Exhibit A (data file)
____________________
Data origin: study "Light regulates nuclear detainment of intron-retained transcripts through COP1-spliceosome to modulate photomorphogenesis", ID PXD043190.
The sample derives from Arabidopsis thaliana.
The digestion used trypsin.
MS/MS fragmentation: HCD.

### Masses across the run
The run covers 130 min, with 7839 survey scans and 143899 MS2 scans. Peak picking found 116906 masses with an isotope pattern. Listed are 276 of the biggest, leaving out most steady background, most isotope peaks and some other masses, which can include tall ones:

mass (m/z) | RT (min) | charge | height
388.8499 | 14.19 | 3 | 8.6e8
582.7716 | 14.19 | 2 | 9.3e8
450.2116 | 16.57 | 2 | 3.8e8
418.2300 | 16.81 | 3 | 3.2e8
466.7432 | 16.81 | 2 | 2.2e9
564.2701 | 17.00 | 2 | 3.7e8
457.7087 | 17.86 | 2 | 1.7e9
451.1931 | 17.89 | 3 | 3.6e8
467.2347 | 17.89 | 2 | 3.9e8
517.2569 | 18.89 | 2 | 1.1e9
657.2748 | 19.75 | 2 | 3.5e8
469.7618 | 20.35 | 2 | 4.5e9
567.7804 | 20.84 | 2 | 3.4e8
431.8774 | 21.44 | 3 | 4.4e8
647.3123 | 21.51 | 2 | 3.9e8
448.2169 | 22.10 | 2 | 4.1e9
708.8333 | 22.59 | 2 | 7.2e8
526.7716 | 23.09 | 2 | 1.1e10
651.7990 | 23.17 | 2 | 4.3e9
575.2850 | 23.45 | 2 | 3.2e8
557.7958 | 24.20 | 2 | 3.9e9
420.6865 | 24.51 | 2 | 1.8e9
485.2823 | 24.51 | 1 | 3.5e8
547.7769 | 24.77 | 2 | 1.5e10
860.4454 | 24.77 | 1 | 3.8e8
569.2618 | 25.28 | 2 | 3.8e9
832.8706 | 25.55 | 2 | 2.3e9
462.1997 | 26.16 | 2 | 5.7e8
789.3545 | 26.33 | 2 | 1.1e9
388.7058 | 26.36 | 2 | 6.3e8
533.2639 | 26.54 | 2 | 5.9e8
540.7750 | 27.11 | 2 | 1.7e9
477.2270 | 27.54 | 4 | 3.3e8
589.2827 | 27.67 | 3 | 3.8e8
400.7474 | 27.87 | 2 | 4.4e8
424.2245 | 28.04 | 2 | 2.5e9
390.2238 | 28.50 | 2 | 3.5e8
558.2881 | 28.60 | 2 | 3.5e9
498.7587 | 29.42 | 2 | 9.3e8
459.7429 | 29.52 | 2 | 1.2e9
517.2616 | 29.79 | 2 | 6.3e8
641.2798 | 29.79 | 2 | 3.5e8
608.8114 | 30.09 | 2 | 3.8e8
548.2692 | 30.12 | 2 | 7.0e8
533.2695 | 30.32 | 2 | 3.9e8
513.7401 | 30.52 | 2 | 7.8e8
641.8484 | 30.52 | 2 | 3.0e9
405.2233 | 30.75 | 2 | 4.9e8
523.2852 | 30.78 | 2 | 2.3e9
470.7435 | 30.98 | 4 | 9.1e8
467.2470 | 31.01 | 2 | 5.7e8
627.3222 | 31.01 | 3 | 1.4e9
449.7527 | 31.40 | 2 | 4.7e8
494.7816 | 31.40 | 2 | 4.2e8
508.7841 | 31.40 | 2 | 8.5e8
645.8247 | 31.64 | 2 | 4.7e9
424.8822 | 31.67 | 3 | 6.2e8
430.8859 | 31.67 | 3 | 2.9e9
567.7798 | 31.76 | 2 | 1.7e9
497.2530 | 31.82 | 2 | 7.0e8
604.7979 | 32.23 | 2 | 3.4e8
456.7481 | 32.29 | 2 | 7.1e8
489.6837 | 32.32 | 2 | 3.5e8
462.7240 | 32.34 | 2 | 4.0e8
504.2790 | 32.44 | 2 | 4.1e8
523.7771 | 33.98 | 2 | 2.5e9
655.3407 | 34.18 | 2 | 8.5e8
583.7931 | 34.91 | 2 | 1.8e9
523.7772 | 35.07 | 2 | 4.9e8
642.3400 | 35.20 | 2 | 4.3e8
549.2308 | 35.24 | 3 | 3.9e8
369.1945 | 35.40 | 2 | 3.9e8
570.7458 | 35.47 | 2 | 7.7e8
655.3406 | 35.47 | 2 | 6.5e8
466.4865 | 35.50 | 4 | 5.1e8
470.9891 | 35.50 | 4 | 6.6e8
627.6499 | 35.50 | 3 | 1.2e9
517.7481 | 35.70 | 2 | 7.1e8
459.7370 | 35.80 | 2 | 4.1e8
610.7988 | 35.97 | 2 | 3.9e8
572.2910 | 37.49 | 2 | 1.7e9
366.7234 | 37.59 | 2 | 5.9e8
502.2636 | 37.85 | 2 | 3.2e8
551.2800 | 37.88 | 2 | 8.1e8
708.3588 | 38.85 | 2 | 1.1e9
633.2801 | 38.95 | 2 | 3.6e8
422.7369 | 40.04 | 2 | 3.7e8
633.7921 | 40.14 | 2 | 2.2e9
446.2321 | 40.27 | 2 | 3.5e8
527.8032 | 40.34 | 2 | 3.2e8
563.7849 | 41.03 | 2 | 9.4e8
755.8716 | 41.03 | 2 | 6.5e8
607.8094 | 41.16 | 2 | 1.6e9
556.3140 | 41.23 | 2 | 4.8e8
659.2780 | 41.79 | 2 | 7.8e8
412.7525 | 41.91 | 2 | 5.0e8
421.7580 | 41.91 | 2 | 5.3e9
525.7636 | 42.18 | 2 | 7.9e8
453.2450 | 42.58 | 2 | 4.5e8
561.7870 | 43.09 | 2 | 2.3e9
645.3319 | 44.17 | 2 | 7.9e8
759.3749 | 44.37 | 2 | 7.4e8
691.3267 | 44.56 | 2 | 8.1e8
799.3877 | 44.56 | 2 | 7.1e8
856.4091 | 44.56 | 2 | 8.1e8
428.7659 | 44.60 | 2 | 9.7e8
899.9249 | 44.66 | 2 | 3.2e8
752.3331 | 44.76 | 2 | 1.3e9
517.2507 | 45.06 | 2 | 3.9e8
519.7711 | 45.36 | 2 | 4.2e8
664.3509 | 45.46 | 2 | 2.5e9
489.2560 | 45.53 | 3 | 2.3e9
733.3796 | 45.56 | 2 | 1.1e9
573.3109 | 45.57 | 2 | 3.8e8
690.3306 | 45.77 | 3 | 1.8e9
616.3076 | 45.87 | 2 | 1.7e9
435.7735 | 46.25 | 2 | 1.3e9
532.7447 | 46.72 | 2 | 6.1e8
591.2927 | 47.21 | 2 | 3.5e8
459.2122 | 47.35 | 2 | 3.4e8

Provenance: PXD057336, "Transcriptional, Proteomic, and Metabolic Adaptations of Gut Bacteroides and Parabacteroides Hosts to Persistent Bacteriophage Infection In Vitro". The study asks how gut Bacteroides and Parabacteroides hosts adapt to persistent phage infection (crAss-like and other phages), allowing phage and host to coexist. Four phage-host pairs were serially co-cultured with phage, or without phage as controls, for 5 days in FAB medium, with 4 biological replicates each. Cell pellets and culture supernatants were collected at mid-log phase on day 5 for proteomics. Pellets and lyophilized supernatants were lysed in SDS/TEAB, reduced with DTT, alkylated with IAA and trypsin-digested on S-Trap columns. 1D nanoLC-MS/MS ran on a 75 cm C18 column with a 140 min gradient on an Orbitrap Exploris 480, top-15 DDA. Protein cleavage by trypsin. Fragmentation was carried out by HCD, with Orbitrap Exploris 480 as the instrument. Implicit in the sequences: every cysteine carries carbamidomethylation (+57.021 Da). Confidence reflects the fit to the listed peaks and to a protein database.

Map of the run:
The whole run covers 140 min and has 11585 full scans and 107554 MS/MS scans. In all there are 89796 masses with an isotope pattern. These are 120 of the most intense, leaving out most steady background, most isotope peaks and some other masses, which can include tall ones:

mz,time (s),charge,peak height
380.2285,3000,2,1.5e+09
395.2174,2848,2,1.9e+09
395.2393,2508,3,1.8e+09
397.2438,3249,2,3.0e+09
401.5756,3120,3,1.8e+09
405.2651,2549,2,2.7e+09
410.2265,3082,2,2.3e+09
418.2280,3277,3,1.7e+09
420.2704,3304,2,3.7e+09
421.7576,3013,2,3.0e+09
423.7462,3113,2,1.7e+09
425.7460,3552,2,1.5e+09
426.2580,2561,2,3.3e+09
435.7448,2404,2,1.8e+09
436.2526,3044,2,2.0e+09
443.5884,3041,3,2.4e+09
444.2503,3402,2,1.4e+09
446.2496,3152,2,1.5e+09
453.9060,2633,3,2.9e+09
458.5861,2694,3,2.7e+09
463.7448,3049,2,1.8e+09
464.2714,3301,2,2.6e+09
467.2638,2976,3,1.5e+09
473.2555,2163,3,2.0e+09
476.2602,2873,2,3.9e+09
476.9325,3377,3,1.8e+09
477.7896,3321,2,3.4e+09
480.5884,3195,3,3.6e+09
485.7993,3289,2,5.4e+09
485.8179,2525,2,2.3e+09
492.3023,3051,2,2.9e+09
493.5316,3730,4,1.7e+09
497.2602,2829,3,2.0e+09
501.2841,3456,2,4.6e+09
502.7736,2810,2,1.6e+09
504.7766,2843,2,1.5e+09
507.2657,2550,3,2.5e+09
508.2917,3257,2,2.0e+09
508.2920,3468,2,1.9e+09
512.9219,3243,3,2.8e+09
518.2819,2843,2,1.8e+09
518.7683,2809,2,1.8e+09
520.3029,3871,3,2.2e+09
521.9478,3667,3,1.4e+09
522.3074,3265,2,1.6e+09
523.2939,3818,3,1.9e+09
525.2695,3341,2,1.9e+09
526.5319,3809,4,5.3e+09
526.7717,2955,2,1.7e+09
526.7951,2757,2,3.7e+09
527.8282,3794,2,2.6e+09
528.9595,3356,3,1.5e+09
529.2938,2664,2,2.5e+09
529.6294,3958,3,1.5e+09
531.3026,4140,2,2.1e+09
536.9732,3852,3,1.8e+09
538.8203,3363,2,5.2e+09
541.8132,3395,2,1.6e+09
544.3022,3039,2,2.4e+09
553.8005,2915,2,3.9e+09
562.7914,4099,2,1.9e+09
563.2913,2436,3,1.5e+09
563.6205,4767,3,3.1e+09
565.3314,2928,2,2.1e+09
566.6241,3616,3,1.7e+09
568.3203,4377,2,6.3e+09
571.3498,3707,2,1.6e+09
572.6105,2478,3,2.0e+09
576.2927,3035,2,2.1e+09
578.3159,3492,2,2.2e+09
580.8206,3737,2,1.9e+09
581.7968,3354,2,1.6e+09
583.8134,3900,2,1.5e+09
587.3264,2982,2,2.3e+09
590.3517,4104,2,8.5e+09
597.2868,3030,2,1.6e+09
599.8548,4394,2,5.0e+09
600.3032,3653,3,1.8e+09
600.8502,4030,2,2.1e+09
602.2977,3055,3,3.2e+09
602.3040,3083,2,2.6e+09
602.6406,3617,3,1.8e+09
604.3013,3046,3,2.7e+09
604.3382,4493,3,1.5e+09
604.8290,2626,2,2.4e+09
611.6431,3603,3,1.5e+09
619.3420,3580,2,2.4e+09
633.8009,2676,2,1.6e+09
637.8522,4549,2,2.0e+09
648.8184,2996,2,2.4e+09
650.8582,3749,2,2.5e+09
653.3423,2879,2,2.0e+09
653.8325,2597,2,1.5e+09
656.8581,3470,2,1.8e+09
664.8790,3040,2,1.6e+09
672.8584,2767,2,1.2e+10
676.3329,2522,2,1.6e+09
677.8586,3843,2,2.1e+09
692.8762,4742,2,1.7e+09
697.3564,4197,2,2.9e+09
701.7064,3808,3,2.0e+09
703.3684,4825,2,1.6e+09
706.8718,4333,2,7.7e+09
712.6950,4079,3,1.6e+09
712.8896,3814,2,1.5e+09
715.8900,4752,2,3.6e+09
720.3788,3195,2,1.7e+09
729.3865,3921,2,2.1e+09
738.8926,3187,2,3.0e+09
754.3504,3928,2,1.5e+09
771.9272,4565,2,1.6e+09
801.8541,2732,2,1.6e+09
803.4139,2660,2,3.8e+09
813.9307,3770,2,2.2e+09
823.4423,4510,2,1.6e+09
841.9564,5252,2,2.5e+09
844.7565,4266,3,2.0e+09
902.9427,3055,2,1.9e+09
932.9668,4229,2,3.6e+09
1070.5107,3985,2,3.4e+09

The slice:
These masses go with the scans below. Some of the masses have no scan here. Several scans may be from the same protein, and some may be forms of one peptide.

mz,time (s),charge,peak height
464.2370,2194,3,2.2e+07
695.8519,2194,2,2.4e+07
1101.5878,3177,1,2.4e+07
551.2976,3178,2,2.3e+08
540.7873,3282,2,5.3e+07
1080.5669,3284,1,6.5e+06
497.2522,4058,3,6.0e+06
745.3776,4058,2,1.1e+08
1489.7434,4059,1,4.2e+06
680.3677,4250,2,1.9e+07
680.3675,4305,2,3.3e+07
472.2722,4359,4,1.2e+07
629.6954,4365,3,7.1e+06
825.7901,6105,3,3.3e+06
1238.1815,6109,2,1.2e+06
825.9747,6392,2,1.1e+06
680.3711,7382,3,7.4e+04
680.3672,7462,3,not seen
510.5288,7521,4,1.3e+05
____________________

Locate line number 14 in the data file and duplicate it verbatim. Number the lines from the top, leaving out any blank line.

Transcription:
457.7087 | 17.86 | 2 | 1.7e9